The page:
To use HPDA NPs-based drug sustainable release system in vivo, especially in potential clinical application, we needed to know whether there was any cytotoxicity about this system. Cell Counting Kit-8 (CCK-8) assays were performed using rat BMSCs (rBMSCs). Basically, data from CCK-8 assays demonstrated that drugs loaded in the HPDA NPs did not affect cell viability. Because of the lower toxicity of the zinc ions, the HPDA NPs could slightly influence cell viability with the increase of HPDA NPs concentration (Supplementary Fig. S6). The influence of cell viability, however, was not significantly different when the HPDA NPs concentration was lower than 100 µg/mL compared to control cells without HPDA NPs (Supplementary Fig. S6). In our drug sustainable release system, the major component was polydopamine, which has high biocompatibility and low cytotoxicity. Data showed that cell viability was still more than 85% even at 200 µg/mL and HPDA NPs only had little impact on cell survival (Supplementary Fig. S6a). Seven-day CCK-8 experiments were also conducted. The results showed that the effect of the toxicity of nanomaterials on the relative cell viability decreased after the experiment time was prolonged and there was no significant difference in relative cell viability between the groups at low concentrations. However, the relative cell viability in the high concentration groups were significantly improved, which was because the drugs released by each drug sustained release system significantly improved the proliferation ability of cells (Supplementary Fig. S7).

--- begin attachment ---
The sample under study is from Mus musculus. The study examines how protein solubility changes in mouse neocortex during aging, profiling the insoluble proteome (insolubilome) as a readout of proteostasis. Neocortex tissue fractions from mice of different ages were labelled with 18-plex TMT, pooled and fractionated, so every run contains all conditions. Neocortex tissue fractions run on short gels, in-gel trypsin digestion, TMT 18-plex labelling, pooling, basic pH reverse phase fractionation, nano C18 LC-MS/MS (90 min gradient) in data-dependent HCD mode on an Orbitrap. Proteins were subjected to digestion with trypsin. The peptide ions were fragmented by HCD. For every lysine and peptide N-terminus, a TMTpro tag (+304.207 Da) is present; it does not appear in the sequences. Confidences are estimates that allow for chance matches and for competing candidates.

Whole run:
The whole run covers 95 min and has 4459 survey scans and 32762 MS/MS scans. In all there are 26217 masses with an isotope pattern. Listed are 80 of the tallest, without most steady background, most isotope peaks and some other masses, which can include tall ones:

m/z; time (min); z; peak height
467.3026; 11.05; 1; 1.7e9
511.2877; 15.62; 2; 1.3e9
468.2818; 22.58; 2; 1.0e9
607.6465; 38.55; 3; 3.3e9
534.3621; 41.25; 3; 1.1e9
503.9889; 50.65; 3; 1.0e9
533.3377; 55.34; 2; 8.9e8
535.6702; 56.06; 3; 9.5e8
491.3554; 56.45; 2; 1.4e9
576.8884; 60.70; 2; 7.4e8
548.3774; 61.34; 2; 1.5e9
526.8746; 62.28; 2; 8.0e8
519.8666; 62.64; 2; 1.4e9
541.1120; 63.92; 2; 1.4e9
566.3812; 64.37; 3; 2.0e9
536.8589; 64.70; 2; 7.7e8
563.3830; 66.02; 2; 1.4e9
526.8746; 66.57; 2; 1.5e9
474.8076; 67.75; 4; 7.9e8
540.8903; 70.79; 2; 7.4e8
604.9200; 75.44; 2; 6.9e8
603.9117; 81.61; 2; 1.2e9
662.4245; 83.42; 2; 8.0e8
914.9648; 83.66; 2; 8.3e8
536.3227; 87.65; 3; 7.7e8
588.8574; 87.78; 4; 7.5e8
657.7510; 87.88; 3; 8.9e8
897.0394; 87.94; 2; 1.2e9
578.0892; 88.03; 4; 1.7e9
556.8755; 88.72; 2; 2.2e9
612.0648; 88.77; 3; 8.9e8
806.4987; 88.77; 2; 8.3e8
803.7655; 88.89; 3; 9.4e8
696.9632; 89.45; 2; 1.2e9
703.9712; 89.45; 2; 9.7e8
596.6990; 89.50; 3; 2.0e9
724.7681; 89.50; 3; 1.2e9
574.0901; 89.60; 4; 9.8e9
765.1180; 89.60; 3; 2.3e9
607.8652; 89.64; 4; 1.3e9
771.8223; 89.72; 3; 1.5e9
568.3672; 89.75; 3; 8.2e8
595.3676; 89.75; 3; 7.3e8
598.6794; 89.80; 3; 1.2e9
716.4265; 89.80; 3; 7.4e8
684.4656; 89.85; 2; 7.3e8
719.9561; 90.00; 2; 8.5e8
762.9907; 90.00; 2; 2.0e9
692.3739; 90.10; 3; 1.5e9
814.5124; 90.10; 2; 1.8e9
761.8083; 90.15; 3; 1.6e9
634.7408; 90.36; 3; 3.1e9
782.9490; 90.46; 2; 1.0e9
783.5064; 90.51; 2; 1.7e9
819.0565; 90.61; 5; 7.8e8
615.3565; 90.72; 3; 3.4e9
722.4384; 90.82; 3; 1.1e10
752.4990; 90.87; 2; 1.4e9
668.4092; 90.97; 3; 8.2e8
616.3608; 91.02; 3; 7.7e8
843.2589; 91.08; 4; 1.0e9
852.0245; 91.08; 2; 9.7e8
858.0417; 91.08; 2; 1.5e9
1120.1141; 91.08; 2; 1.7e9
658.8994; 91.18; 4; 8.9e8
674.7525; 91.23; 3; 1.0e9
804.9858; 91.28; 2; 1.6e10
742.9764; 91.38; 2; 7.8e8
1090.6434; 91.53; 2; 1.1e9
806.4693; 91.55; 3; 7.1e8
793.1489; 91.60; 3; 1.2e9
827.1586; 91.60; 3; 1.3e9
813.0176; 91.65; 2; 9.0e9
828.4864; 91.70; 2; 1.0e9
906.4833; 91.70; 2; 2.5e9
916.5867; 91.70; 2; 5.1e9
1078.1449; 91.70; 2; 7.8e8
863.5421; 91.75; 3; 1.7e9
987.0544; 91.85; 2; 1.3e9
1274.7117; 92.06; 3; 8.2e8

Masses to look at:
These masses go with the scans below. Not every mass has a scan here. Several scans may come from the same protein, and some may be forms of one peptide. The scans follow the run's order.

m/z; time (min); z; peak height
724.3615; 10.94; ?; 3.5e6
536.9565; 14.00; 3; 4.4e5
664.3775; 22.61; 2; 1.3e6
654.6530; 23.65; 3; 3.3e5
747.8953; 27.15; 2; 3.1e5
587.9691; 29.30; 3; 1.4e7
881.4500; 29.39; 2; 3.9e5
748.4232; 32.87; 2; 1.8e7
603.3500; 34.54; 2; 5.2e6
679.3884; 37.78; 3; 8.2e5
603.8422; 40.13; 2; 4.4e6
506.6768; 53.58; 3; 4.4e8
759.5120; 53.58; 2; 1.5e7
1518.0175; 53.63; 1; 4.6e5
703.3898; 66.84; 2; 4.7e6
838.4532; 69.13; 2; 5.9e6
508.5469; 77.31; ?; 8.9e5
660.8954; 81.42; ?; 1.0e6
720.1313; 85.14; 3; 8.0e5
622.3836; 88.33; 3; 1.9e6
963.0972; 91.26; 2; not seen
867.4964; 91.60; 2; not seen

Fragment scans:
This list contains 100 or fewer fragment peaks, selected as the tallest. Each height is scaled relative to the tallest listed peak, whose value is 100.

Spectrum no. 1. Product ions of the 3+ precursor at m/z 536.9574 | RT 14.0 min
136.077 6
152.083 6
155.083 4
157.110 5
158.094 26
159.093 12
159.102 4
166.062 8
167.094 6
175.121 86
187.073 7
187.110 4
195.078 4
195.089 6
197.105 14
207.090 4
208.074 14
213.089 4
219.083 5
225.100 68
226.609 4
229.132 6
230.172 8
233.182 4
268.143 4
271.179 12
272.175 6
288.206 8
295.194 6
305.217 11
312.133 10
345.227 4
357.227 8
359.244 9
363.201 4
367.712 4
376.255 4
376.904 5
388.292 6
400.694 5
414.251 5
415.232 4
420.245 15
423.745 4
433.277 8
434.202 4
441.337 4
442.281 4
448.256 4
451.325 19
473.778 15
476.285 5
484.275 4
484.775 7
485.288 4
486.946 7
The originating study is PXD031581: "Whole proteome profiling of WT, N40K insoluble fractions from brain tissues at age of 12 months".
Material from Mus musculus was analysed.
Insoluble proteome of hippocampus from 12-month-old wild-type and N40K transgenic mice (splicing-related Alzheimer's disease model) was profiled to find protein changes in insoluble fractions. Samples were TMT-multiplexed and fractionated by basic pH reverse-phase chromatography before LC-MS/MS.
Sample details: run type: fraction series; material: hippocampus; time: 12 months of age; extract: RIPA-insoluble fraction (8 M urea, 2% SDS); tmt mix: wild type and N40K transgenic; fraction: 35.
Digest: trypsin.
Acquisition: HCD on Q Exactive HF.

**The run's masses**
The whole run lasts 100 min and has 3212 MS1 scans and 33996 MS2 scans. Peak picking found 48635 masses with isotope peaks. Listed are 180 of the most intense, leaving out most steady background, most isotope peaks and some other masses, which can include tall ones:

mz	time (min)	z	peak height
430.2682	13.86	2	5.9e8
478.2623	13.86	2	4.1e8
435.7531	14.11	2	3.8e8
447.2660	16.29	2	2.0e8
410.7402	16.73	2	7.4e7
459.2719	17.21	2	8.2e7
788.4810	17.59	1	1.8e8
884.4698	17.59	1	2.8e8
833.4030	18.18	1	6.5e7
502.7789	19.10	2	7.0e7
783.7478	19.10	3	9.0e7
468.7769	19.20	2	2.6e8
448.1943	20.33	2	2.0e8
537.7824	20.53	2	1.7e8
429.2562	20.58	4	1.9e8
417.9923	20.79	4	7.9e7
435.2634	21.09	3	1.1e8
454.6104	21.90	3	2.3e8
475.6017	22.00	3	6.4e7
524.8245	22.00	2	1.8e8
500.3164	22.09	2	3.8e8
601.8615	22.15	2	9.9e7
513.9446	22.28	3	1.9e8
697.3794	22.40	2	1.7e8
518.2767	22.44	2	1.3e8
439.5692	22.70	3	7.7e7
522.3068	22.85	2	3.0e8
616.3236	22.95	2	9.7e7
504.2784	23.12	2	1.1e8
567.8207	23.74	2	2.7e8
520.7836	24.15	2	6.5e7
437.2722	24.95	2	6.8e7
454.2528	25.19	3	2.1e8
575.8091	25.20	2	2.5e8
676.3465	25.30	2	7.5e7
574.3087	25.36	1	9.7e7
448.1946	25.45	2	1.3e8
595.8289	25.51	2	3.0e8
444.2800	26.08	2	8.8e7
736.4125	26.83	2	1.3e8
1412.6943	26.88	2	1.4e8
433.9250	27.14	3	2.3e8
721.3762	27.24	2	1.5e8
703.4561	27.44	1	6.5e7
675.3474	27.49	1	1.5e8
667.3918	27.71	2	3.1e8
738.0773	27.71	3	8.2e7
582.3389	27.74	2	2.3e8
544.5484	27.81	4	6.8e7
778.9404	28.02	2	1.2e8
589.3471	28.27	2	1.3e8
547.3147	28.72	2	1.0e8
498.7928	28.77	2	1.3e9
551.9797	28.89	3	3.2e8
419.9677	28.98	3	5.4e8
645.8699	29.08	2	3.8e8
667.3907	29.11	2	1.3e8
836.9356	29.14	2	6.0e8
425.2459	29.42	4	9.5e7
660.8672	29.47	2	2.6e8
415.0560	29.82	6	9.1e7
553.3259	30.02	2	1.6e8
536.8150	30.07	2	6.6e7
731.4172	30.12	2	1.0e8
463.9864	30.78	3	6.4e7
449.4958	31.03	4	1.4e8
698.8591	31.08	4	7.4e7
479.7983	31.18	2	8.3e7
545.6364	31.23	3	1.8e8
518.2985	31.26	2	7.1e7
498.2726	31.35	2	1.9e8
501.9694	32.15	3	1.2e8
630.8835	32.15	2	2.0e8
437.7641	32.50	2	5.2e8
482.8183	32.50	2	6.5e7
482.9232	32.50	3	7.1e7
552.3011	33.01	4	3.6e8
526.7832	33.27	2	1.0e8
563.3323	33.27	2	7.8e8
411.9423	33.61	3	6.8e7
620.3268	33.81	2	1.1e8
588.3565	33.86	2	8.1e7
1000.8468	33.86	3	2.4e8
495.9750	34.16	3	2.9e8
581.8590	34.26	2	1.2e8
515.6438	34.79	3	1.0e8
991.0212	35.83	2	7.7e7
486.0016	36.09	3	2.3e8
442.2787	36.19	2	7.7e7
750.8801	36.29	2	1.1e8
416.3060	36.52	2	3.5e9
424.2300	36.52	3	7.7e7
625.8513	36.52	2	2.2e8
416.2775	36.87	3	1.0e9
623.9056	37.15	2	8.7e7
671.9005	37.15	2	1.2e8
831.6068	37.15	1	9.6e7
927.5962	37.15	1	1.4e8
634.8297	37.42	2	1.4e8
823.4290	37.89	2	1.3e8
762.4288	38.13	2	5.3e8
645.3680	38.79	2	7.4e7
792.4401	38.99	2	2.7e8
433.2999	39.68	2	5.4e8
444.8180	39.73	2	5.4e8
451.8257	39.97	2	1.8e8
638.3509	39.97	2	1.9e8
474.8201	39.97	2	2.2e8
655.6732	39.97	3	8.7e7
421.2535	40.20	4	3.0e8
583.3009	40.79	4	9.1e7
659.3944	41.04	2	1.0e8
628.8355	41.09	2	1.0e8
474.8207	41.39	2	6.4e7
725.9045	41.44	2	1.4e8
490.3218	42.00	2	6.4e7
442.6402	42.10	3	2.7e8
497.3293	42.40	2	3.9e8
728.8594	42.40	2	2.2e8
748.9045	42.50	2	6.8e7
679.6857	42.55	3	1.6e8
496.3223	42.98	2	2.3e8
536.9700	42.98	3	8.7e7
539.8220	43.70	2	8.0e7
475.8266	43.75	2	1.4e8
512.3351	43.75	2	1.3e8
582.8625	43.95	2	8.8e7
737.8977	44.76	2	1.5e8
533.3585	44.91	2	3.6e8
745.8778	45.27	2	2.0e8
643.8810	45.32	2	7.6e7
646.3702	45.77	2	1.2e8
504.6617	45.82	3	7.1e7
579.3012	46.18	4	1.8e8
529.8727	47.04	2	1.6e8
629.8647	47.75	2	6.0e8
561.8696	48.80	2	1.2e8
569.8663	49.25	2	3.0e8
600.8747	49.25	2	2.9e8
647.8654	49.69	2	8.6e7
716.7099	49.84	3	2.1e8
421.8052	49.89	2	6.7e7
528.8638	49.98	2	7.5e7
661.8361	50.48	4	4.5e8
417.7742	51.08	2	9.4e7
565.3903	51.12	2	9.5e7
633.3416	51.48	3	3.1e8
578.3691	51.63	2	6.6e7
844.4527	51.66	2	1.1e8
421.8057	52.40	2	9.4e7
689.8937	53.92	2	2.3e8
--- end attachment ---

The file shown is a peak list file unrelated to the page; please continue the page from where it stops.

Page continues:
Next, it was important to know whether osteogenic drugs released from HPDA NPs could play corresponding roles in the osteoblast differentiation in vitro. The rBMSCs were cultured with HPDA NPs, aspirin@HPDA NPs, ascorbic acid@HPDA NPs, tacrolimus@HPDA NPs, or simvastatin@HPDA NPs and without any treatment as control. Then, quantitative real-time PCR (qRT-PCR) assays were used to evaluate five osteogenic gene expression, runt-related transcription factor 2 (Runx2), alkaline phosphatase (ALP), osterix (sp-7), Col I, bone morphogenetic protein 2 (BMP2), on days 7 and 14. These genes play important roles in osteogenic differentiation and can directly reflect the level of osteogenic differentiation.42,43 For example, Runx2 is associated with the content of basic transcription factors in osteogenic differentiation. Col I is associated with the formation of extracellular matrix. BMP2 is associated with the expression of bone matrix proteins and bone growth. Basically, data from gene expressions of these five genes showed that all four drugs released from HPDA NPs exhibited certain degree functions. As shown in Fig. 3a, b, HPDA NPs could slightly promote these five gene expressions compared to the control group on days 7 and 14. All four drugs could strongly enhance gene expressions of Runx2, ALP, and Col I compared to the control group on days 7 and 14. Drugs released from tacrolimus@HPDA NPs had stronger effects than that of aspirin, ascorbic acid, and simvastatin compared to the control group on day 14. In general, all four drugs had stronger effects on those five genes on day 14 compared to day 7 (Fig. 3a, b). These results clearly indicate that drugs released from HPDA NPs retain their functions.